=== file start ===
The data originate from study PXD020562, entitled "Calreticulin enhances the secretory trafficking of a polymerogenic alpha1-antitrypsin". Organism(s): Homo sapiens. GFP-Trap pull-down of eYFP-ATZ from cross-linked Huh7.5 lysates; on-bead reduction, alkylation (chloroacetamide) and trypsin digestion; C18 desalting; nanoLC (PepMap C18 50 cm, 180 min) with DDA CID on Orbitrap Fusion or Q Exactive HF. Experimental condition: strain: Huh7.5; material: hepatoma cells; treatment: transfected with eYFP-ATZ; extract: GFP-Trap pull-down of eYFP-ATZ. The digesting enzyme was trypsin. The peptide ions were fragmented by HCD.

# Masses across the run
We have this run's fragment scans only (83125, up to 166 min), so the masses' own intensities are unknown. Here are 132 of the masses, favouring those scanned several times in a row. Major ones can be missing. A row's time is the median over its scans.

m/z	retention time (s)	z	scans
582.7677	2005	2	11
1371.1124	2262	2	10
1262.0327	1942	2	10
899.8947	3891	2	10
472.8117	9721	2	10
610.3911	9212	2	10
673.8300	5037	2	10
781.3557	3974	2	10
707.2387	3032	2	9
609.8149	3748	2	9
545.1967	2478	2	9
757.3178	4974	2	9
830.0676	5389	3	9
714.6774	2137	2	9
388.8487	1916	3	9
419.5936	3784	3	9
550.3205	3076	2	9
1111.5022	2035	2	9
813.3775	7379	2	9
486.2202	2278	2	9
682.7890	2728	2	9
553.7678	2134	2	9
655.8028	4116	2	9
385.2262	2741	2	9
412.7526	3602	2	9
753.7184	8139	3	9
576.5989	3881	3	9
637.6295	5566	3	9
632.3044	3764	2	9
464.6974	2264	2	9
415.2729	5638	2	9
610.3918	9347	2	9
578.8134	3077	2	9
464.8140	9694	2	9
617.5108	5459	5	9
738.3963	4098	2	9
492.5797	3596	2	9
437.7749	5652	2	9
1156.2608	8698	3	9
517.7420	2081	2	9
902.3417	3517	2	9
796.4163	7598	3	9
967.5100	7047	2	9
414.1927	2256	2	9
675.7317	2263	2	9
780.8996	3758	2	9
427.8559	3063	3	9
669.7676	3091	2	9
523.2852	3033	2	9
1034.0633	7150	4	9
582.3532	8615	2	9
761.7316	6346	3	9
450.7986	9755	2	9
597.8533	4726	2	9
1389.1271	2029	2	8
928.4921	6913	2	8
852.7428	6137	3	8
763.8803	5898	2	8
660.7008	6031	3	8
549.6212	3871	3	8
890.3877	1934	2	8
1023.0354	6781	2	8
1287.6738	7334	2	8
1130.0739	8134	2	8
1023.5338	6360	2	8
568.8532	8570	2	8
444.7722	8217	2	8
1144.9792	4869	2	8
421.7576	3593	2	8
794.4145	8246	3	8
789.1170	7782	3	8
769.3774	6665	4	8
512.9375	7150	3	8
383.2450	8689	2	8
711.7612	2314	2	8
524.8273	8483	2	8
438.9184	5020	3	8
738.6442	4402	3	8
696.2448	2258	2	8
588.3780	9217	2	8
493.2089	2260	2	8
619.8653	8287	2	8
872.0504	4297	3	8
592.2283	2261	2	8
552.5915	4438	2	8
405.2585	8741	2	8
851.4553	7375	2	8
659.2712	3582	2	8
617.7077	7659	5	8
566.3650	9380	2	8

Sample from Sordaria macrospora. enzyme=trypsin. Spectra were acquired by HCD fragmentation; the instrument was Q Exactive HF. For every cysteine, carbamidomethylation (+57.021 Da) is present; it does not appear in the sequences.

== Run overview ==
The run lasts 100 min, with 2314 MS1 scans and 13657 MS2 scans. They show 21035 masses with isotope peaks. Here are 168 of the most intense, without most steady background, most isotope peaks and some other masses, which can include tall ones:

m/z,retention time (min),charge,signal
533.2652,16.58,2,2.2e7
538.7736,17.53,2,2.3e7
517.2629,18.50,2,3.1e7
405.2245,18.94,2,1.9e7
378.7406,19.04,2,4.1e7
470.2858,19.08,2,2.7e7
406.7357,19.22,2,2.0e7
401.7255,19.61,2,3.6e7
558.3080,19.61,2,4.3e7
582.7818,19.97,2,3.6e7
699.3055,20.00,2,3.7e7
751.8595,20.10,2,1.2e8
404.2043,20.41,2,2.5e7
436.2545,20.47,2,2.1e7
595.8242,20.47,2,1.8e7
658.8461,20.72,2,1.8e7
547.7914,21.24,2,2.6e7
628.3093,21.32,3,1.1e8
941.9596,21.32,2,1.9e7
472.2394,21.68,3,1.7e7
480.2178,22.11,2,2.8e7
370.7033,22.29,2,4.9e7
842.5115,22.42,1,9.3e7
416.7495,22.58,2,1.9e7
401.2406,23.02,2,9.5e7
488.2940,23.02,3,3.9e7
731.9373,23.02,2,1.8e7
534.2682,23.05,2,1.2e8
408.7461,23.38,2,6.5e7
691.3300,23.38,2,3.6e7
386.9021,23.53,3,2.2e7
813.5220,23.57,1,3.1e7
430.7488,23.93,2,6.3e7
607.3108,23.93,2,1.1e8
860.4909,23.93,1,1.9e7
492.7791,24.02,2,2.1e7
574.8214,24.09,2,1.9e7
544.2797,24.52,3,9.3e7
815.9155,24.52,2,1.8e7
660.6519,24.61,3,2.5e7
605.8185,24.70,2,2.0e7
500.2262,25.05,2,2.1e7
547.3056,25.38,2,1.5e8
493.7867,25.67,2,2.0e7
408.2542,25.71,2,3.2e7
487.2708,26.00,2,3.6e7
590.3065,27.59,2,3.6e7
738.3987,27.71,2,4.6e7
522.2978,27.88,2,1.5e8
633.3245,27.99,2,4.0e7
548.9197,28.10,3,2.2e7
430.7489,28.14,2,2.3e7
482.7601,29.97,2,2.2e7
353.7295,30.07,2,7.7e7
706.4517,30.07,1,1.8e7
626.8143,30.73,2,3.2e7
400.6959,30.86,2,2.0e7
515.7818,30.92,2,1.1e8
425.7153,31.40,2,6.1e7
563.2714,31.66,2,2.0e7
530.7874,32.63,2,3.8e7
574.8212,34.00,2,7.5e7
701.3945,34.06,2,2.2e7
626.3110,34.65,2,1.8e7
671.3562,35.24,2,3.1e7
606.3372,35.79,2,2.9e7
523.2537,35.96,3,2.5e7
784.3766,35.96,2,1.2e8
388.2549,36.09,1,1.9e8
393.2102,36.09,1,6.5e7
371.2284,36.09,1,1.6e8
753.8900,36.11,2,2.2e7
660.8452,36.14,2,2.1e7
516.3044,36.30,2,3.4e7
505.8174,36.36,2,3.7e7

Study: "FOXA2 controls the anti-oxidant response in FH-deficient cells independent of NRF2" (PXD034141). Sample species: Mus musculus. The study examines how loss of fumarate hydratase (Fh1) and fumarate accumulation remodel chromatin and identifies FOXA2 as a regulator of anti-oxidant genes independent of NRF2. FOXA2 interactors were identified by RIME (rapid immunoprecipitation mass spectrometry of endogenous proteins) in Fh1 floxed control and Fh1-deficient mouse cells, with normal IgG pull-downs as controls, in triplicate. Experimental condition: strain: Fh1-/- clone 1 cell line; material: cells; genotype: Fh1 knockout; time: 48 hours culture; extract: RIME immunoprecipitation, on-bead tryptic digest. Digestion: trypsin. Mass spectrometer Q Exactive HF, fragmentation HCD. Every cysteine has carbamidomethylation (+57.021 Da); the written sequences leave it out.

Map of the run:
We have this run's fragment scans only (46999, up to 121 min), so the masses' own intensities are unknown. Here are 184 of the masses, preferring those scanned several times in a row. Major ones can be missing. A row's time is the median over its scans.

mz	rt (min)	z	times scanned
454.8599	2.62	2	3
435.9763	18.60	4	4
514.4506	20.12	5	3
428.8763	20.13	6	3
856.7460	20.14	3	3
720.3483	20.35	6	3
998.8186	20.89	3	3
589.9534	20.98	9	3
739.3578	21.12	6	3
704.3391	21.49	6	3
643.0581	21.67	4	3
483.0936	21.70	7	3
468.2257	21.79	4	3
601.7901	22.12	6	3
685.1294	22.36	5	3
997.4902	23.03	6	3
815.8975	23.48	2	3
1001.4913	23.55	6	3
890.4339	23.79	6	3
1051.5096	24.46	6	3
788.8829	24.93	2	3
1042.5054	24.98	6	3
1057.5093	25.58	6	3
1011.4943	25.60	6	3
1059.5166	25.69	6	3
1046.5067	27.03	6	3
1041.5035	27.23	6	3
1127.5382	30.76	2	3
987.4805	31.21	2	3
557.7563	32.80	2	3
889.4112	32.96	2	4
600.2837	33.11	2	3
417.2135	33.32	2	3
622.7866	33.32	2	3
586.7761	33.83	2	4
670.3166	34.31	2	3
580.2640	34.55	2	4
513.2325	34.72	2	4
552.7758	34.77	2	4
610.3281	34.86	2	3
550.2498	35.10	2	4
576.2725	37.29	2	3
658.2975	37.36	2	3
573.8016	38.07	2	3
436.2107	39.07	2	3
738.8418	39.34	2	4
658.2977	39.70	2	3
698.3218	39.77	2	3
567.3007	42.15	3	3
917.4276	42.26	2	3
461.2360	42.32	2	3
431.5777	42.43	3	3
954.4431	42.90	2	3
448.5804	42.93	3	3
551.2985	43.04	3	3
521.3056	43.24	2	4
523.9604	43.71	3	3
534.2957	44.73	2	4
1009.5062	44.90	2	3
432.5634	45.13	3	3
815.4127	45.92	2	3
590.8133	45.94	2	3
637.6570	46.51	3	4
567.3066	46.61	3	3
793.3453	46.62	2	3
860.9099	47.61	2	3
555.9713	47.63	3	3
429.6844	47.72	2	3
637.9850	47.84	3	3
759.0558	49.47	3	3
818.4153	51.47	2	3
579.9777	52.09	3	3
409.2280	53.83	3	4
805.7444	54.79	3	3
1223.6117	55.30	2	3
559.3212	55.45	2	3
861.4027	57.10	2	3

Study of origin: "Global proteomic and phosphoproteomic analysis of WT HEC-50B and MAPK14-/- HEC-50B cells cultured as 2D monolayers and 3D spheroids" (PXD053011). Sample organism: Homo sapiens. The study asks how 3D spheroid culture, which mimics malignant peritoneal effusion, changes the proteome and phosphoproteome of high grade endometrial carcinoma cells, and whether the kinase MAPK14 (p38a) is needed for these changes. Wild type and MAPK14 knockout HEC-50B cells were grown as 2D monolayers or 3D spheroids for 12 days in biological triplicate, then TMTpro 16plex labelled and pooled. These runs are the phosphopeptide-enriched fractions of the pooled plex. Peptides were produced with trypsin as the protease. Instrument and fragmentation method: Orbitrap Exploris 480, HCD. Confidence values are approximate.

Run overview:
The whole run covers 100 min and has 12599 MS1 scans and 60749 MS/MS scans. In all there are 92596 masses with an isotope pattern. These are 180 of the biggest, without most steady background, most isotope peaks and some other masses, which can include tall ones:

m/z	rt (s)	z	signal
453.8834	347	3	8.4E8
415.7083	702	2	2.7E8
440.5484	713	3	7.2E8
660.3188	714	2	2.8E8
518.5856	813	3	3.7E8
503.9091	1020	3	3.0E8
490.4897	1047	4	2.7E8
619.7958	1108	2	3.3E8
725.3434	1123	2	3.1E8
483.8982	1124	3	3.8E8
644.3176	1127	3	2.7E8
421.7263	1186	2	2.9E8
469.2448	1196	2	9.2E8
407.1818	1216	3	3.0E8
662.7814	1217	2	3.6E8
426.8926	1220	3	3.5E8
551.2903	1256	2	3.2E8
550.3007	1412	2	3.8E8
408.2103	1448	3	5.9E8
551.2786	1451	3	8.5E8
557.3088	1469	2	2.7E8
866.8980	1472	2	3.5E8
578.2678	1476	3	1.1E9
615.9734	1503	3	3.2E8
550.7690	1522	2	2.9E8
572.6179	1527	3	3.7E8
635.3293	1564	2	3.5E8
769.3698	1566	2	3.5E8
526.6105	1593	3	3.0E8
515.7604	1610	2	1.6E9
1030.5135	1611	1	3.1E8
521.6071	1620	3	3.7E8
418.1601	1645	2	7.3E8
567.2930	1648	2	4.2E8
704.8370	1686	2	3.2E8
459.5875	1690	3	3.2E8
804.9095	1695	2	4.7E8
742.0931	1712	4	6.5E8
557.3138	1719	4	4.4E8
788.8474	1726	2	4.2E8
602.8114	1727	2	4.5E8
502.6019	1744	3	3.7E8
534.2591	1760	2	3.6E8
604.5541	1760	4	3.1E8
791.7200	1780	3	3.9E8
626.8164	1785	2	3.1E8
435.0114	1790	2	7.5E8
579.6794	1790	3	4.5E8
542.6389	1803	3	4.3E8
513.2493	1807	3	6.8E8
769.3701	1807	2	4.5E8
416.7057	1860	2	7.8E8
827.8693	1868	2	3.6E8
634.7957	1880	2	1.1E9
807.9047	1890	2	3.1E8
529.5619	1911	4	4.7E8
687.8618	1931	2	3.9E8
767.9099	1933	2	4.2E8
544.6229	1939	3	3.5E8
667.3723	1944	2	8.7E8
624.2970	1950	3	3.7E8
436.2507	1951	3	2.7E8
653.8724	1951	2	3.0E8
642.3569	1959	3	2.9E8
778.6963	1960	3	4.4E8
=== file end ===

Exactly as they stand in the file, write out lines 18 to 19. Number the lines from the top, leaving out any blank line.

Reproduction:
714.6774	2137	2	9
388.8487	1916	3	9